Arlington provides a list of public parking garages[dead link]. Many parking garages operate 24-hours and offer discounted rates on weekends and evenings. Parking meter fares[dead link] vary and are as high as $1.75/hour. On-street metered parking is possible in business districts; rates and restrictions vary. Many meters accept credit cards.

Parking in residential districts is restricted to residents during weekday working hours. Arlington's parking regulations are strictly enforced and improperly parked cars will be ticketed.

By foot[edit]

Arlington's wide sidewalks, well-labeled intersections, and modern transportation system make it ideal for walking. Arlington's transportation systems and sidewalks are also fully accessible to the disabled. You can easily walk over the Key Bridge into Georgetown from Rosslyn— but watch for aggressive drivers, even in marked crosswalks.

By bicycle[edit]

Capital Bikeshare racks

Many major roads feature dedicated bike lanes. You can cross any of the bridges into Washington using your bike, but be aware that the Teddy Roosevelt Bridge has a very narrow path with barely any protection from the interstate right next to you. The Mount Vernon trail, which runs along the Potomac River all the way to Alexandria, makes for a beautiful ride.

Note that people aged 14 and under are required to wear helmets, and it's probably a good idea for adults as well.

Capital Bikeshare has many bike stations in Arlington, mostly within a few blocks of Metro stations.

The Bike Arlington website has a network of dedicated bicycle/pedestrian paths that crisscross the city. The paths are well labeled and patrolled regularly for safety. They also offer beautiful scenery and the chance to ride your bike or walk without interruption from motorized vehicles.


Many people come to Arlington as part of a trip to Washington, D.C. Still, Arlington itself is home to several destinations.



The Pentagon, and its mighty parking lots.

The prospects for employment in Arlington are excellent. The bedrock of Arlington's economy remains the Federal government, the military, and companies that directly do business with the government. The process to start a career with the government is considerably longer than the typical entry process in the private sector. Those seeking Federal government employment in Washington, D.C. or elsewhere can generally apply from their current location, anywhere in the U.S. Note that the Arlington rental housing market is generally very strong and rents are generally just as high as those in Washington, D.C.


The shops at Pentagon Row

Arlington's main shopping districts are along the Rosslyn-Ballston corridor and in the Pentagon City-Crystal City area. Arlington has just about every type of shop an upscale urban area would have.

Fashion Center at Pentagon City is a must visit for shoppers.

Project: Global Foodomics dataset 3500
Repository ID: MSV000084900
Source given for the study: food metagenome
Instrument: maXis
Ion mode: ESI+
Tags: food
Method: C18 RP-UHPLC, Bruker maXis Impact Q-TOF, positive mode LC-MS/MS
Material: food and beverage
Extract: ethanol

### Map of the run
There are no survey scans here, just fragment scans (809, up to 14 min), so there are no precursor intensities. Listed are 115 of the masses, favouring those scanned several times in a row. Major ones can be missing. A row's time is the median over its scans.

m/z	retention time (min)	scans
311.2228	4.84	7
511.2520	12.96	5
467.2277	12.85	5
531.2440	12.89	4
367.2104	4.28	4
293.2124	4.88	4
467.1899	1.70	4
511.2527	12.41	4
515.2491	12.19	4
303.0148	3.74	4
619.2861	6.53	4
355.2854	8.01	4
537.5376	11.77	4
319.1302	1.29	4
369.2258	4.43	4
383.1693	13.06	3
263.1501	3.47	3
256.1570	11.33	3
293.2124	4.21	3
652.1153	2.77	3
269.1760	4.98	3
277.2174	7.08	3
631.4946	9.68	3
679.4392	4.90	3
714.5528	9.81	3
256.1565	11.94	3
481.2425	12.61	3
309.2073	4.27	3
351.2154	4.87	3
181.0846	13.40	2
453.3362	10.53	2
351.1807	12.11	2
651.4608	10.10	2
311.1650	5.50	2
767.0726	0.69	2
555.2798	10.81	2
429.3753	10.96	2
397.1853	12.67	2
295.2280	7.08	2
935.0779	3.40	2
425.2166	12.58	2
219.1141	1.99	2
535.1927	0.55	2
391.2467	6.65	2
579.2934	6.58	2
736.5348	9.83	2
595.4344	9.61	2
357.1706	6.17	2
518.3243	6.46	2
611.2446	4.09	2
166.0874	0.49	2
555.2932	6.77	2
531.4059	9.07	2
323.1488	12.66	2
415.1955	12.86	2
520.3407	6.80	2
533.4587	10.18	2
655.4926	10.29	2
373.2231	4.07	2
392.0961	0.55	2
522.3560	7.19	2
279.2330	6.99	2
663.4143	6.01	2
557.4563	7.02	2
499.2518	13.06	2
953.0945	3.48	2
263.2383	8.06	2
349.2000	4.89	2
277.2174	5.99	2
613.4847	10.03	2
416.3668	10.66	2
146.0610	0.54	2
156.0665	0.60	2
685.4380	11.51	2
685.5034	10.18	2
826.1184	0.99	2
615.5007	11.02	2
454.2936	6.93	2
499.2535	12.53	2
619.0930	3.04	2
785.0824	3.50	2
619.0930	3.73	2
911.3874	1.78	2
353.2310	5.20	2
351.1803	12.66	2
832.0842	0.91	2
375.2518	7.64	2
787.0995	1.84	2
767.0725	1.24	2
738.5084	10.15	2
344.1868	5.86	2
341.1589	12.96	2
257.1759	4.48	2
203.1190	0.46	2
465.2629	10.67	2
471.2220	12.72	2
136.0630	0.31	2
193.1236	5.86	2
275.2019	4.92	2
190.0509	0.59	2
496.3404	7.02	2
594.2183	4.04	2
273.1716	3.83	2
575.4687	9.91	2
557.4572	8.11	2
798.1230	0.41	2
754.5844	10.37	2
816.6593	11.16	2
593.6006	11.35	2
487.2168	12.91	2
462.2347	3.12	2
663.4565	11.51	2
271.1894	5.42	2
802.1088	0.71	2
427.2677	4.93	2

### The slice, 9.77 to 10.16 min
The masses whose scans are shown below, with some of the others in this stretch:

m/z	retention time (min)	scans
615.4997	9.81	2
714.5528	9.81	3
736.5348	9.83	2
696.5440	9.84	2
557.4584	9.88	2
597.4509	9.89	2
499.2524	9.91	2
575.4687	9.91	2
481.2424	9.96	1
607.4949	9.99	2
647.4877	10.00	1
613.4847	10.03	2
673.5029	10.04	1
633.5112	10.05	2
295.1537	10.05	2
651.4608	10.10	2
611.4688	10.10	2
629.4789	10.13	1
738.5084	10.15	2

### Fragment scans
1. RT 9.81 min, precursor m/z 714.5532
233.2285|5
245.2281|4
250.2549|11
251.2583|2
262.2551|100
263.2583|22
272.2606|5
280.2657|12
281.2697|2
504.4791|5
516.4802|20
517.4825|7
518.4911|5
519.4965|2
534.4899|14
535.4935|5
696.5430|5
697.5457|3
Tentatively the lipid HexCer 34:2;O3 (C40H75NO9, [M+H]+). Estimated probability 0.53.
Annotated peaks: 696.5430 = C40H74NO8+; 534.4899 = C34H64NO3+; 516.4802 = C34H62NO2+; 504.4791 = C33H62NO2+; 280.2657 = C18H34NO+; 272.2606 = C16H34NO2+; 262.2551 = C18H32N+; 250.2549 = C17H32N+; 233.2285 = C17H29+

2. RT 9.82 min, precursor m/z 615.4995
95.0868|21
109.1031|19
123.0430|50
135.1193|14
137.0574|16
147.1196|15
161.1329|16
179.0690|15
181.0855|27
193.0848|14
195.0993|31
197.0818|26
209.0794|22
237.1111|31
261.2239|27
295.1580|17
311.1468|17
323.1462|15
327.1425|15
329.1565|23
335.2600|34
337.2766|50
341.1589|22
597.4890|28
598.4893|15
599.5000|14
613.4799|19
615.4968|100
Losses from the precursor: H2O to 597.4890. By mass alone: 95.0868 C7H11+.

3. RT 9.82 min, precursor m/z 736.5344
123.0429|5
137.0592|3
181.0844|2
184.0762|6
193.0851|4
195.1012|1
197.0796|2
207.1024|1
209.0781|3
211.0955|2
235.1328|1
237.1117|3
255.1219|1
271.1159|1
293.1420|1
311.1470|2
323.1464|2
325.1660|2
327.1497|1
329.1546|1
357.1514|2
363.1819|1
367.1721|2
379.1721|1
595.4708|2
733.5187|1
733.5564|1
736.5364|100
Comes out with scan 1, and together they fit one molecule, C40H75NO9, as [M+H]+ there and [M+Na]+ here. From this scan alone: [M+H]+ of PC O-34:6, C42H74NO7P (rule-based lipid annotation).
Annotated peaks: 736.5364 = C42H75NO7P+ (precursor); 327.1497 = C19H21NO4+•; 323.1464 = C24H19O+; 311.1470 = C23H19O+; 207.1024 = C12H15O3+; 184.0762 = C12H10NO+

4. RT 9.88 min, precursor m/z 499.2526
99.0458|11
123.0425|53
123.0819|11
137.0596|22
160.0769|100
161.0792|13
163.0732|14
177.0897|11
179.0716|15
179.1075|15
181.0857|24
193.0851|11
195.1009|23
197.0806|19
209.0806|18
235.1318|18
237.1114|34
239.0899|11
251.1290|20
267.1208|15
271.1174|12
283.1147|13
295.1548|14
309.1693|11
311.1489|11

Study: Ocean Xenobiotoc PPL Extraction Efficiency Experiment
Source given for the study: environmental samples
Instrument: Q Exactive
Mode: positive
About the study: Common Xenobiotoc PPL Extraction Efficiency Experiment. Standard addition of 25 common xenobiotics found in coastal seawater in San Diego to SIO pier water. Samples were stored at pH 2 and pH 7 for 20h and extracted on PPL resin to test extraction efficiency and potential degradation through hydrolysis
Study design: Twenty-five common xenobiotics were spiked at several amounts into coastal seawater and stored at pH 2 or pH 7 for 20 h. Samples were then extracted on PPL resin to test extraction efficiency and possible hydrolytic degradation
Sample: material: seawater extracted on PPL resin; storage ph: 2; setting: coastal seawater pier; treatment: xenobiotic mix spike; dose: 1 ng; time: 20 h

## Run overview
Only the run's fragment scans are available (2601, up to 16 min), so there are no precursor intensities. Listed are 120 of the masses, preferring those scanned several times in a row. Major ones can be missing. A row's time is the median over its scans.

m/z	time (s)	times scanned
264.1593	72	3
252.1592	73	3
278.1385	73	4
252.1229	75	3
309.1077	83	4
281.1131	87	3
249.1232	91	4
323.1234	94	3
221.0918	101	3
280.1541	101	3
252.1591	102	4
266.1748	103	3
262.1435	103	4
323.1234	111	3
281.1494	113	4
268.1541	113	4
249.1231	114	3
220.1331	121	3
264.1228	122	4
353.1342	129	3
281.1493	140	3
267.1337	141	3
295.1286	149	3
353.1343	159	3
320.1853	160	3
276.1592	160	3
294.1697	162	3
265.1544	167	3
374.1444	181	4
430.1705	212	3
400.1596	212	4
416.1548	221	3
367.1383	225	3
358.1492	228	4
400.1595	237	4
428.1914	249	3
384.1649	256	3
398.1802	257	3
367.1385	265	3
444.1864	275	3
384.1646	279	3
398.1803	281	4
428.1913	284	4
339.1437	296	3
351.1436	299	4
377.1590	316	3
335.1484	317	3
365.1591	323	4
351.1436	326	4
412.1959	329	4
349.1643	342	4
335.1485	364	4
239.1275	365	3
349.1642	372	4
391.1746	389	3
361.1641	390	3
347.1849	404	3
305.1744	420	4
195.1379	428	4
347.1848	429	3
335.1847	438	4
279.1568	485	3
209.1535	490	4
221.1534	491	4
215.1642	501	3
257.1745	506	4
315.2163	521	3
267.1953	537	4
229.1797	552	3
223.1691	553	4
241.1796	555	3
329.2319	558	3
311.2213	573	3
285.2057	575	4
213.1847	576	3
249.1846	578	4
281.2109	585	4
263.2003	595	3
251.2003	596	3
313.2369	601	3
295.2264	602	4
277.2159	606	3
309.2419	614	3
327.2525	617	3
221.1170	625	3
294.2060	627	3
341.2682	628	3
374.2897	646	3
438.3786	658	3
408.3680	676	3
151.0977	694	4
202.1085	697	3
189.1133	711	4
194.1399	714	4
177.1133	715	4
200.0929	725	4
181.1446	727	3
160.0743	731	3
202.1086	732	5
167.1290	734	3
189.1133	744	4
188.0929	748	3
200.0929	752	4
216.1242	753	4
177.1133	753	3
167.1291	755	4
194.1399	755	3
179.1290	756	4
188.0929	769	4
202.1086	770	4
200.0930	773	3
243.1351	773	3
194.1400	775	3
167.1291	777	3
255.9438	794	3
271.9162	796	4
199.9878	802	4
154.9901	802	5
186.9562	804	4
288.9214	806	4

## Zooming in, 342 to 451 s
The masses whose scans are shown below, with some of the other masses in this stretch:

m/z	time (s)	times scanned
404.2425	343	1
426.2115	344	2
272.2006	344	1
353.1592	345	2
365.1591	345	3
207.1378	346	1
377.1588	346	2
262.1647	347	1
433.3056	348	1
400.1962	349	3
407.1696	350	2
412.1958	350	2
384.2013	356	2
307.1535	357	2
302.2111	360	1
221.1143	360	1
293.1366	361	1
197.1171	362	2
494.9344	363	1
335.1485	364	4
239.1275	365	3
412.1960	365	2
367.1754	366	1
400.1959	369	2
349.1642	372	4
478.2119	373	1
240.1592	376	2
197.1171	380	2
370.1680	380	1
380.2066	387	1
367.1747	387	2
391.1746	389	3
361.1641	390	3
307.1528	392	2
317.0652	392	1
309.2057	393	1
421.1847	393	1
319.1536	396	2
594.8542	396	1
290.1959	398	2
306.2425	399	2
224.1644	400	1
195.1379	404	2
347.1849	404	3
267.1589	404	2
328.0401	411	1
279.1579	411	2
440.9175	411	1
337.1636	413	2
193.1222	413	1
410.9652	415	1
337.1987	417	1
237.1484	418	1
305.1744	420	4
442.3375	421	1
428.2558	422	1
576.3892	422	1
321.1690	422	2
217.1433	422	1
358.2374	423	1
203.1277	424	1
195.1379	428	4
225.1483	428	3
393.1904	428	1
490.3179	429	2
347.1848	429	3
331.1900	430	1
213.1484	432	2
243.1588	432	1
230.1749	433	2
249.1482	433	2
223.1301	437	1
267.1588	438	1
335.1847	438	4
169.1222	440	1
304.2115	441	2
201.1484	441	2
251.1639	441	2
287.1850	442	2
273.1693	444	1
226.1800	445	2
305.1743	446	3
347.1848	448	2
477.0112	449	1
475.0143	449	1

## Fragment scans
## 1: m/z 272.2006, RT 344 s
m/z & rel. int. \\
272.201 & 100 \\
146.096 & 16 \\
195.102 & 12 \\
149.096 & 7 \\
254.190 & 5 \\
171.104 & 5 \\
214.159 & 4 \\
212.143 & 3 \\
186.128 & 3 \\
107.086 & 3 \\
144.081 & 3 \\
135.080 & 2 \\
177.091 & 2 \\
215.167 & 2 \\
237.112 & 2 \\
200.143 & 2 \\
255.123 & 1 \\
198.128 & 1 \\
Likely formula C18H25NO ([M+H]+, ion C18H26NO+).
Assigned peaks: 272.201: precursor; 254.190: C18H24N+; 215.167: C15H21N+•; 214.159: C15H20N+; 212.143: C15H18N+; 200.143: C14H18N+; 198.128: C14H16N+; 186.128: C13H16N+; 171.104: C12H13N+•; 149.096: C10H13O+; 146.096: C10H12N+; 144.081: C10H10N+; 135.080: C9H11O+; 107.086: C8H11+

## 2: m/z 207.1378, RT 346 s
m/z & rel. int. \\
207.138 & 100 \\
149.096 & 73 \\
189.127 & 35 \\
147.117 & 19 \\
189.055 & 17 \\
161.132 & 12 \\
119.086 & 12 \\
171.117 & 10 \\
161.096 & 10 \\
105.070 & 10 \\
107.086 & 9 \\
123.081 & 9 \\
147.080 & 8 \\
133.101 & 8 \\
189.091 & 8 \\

Tulips on the Navy-Merchant Marine Memorial
The Teddy Roosevelt Memorial on his eponymous island in the Potomac

You won't go hungry in Arlington. Arlington has over 1,000 restaurants to fit every budget and taste. Arlington's diverse, well educated population has led to a plethora of ethnic restaurants.

The Clarendon neighborhood probably has the largest concentration of restaurants. Within a few blocks of the metro station you can find all types of restaurants—from hole in the wall establishments to pubs to casual dining restaurants.

For a slightly less crowded area, try the Shirlington neighborhood, which has about two dozen restaurants ranging from Thai to contemporary American. Note that Shirlington is not served by a Metro rail line.

Crystal City has many fine restaurants for every budget. Some choices include Hamburger Hamlet, Bailey's, and Tapas. Make sure to venture west of Jefferson Davis Avenue on 23rd street to get a few smaller but equally as good choices. Some shopping malls, such as The Underground, also have full-service restaurants, as well as food courts.


In Arlington, the drinks can get pricey, but the bars are plentiful. Ballston Quarter has several pubs, while the Clarendon-to-Courthouse corridor has enough watering holes for a bar crawl. The entire area also has a high density of coffee houses.


Many people visiting Washington, D.C. choose to stay in Arlington. Arlington hotels located along the Metro lines are just as convenient— indeed, sometimes more convenient— than hotels in Washington proper, and often more reasonable in price. If you are staying in Arlington primarily to see Washington sights such as the Smithsonian, it would be more convenient to leave your car parked at your hotel and ride the Metro to Washington.

Stay safe[edit]

Terminal B-C at DCA

Arlington is a very safe city with considerably less crime than its neighbor, Washington, D.C. While you are unlikely to be the victim of a crime here, you should take normal precautions that you would in any urban area, such as keeping your car and hotel room locked at all times. If you have a problem, dial 911 to contact the Arlington Police.


Arlington has info for LGBT travellers.

Go next[edit]

  • Major regional (and national) attractions and fine dining in The National Mall and Georgetown are just across the Potomac via Arlington Memorial Bridge (or the Metro Yellow Line) and the Key Bridge respectively.
  • Alexandria — the former hometown to famous American heroes and rebels that claims some of the richest history in the DC metro area is just south of the Reagan National airport, accessible via the Metrorail Blue and Yellow lines.
  • Fredericksburg and Manassas — sites of key Civil War battles, including the first major battle of the war. Also in the area are the Chancellorsville, Wilderness, and Spotsylvania battlefields.
  • Great Falls — home to a rather pleasant national park.
  • Mount Vernon — George Washington's home and gardens.
Routes through Arlington (by car)
MiddletownFalls Church  W  E  Washington, D.C.END
ENDWashington, D.C.  N  S  AlexandriaSpringfield
BaltimoreWashington, D.C.  N  S  AlexandriaRichmond
Ellicott CityWashington, D.C.  N  S  Falls ChurchCharlottesville
WinchesterFalls Church  W  E  Washington, D.C.Annapolis

Routes through Arlington (by subway)
SpringfieldAlexandria  S  E  West EndEast End
ViennaFalls Church  W  E  West EndEast End
AshburnFalls Church  W  E  West EndEast End
East EndWaterfront  N  S  AlexandriaHuntington

Routes through Arlington (by commuter rail)
FredericksburgAlexandria  SW  NE  Washington, D.C.END
BristowAlexandria  W  E  Washington, D.C.END

This city travel guide to Arlington is a usable article. It has information on how to get there and on restaurants and hotels. An adventurous person could use this article, but please feel free to improve it by editing the page.